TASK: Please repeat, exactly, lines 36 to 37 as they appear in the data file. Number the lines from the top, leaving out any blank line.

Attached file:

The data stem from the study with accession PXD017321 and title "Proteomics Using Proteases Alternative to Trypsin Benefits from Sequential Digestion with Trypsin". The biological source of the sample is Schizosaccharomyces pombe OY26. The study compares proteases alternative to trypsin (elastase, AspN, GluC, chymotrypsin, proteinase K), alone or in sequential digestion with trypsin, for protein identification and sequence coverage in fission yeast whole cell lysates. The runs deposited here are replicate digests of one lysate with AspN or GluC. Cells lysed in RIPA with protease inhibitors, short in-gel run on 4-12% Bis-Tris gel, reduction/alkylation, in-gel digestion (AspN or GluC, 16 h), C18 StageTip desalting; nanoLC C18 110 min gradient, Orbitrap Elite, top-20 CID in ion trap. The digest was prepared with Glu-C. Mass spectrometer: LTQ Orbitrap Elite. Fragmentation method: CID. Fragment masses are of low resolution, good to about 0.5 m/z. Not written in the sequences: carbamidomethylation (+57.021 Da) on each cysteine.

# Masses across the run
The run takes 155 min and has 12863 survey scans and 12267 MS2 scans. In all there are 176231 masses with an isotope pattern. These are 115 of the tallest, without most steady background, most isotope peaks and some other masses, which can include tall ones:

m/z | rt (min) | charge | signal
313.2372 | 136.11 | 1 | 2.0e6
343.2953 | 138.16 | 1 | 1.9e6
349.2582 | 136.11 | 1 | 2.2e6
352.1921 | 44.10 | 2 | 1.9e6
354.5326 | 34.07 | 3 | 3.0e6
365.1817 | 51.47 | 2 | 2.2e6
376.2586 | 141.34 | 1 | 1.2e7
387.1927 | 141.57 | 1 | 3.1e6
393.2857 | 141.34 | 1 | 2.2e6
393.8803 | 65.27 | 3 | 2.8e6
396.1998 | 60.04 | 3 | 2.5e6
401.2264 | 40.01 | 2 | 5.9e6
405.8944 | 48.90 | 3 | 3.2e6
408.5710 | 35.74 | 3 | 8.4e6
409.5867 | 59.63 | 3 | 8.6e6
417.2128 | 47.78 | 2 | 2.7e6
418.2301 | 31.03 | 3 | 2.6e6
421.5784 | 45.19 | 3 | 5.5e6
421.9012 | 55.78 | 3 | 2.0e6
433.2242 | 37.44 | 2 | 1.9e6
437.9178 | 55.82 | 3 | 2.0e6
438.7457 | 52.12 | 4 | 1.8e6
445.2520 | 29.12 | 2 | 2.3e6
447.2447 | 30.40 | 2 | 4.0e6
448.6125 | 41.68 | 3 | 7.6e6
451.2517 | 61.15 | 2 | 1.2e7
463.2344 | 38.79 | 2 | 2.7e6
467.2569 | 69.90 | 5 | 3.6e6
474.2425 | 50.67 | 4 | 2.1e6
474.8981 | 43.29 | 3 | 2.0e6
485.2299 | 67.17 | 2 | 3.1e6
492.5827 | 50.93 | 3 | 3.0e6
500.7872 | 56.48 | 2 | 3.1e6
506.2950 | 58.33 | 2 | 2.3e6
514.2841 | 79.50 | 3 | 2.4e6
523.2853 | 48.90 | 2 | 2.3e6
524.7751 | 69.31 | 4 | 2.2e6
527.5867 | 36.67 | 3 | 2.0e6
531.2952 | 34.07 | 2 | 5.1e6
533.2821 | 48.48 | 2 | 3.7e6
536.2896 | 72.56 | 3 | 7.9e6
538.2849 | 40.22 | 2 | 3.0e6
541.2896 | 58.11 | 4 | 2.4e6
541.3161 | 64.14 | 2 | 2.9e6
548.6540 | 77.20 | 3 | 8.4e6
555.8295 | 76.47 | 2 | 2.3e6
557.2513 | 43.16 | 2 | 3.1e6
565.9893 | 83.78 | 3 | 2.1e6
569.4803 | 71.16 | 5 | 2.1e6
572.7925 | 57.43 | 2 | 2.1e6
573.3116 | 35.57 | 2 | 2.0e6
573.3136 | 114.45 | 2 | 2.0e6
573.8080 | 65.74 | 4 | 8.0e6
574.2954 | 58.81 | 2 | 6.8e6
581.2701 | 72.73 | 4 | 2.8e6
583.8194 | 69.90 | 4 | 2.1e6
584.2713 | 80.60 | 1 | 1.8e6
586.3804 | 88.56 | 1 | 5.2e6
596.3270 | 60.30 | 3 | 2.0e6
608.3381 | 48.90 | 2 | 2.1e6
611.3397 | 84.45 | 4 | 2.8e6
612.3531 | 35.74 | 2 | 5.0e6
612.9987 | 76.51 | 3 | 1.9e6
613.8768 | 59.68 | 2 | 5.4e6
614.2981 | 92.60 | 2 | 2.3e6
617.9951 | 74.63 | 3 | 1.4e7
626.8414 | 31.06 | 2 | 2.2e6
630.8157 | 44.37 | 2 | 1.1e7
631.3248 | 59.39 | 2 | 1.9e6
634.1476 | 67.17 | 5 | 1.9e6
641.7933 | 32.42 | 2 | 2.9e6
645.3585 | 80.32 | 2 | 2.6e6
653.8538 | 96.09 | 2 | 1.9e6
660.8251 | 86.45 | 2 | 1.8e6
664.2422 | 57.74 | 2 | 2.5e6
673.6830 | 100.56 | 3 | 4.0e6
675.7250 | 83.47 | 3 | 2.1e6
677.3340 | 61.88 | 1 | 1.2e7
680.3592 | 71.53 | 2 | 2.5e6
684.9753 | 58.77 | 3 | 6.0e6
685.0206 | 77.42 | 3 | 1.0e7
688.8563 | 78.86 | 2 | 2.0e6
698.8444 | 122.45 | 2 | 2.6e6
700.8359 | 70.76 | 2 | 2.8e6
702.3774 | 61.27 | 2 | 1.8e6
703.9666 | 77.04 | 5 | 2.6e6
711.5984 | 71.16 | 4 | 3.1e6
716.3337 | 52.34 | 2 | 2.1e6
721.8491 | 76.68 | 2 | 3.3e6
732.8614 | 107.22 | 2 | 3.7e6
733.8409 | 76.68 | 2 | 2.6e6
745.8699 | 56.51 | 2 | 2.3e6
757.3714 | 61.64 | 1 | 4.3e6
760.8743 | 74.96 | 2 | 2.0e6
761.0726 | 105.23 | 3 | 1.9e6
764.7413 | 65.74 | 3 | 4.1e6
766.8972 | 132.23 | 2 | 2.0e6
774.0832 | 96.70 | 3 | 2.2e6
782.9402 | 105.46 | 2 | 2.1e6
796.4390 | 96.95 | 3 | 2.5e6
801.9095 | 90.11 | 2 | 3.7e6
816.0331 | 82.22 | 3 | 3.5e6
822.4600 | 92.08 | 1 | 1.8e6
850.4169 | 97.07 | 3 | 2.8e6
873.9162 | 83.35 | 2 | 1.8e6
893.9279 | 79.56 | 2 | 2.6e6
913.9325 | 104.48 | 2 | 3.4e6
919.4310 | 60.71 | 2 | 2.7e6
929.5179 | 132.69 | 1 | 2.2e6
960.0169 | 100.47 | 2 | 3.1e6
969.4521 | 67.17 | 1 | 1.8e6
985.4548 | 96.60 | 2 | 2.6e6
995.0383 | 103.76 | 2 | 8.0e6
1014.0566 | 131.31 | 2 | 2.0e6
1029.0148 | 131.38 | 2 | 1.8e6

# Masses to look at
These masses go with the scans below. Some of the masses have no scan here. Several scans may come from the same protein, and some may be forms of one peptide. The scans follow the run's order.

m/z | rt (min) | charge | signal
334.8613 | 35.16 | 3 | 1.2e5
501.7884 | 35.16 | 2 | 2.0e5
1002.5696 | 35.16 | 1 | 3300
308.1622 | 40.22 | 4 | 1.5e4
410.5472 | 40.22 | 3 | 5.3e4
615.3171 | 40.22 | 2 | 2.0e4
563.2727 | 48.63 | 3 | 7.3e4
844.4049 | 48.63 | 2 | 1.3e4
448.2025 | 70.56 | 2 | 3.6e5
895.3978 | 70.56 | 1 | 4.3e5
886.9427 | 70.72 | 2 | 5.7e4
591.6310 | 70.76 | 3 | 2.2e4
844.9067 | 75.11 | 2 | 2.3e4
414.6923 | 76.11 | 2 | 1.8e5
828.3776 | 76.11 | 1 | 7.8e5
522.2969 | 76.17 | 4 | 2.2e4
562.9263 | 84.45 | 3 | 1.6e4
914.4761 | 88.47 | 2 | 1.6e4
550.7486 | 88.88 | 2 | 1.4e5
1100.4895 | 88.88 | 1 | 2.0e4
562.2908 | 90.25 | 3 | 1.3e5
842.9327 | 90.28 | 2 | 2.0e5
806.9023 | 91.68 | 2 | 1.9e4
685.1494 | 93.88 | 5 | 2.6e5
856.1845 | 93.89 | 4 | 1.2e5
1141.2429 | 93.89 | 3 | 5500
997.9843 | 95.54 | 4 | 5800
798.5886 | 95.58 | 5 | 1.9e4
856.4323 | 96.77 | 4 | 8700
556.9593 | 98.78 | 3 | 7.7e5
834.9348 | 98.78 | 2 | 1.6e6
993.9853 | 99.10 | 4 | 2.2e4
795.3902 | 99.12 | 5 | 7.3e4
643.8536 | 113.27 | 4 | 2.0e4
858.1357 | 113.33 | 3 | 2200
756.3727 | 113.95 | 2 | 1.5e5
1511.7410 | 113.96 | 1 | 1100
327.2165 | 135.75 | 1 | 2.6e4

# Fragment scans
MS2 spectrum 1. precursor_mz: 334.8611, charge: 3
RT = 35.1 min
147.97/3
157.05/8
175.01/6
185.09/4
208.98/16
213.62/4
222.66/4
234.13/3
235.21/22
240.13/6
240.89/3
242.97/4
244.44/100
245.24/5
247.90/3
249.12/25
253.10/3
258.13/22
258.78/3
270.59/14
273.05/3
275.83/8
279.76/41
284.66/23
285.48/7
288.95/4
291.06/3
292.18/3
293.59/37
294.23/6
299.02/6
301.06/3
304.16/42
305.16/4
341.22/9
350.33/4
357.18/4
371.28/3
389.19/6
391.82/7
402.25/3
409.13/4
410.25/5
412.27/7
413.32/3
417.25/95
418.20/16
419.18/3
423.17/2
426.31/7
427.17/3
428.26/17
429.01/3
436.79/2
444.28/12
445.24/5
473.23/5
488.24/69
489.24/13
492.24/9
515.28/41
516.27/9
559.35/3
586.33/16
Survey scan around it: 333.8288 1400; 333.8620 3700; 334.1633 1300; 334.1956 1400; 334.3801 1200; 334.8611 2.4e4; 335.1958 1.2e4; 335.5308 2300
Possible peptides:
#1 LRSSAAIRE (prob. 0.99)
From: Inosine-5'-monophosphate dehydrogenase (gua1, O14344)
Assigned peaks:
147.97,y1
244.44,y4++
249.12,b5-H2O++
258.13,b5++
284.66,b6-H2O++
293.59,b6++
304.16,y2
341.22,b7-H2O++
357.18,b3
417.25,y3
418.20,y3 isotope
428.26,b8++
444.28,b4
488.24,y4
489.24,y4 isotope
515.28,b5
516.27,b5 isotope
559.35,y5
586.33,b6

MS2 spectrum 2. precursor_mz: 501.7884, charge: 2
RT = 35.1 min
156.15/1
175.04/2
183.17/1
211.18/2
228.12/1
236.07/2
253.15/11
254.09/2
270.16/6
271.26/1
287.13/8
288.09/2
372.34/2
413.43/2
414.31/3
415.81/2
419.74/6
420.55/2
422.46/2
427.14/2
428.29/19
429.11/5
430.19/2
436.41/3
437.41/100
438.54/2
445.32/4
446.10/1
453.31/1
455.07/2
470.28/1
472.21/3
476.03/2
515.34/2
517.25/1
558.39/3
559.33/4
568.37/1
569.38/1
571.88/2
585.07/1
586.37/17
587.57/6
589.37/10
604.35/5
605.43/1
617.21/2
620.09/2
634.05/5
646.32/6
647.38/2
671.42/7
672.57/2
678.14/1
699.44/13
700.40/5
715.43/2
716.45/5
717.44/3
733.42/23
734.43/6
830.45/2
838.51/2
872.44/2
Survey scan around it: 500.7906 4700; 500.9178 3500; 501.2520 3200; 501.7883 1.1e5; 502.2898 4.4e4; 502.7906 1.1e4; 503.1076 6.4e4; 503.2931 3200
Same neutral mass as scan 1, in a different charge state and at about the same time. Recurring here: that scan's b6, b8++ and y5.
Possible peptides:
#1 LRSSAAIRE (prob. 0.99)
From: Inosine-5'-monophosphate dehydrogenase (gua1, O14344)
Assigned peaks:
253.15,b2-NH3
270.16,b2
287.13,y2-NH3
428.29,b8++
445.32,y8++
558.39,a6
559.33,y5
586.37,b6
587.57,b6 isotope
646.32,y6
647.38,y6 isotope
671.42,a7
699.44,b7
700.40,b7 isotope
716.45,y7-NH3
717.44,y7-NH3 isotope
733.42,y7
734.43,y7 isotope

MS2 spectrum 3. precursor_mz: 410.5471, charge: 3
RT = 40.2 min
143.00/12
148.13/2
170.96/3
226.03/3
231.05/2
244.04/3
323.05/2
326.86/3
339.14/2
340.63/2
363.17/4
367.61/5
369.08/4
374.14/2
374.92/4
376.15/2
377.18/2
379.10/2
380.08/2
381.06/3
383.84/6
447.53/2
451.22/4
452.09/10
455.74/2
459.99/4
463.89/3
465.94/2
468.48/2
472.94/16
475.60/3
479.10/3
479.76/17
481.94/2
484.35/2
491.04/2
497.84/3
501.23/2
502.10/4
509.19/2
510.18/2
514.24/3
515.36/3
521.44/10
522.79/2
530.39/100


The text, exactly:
492.5827 | 50.93 | 3 | 3.0e6
500.7872 | 56.48 | 2 | 3.1e6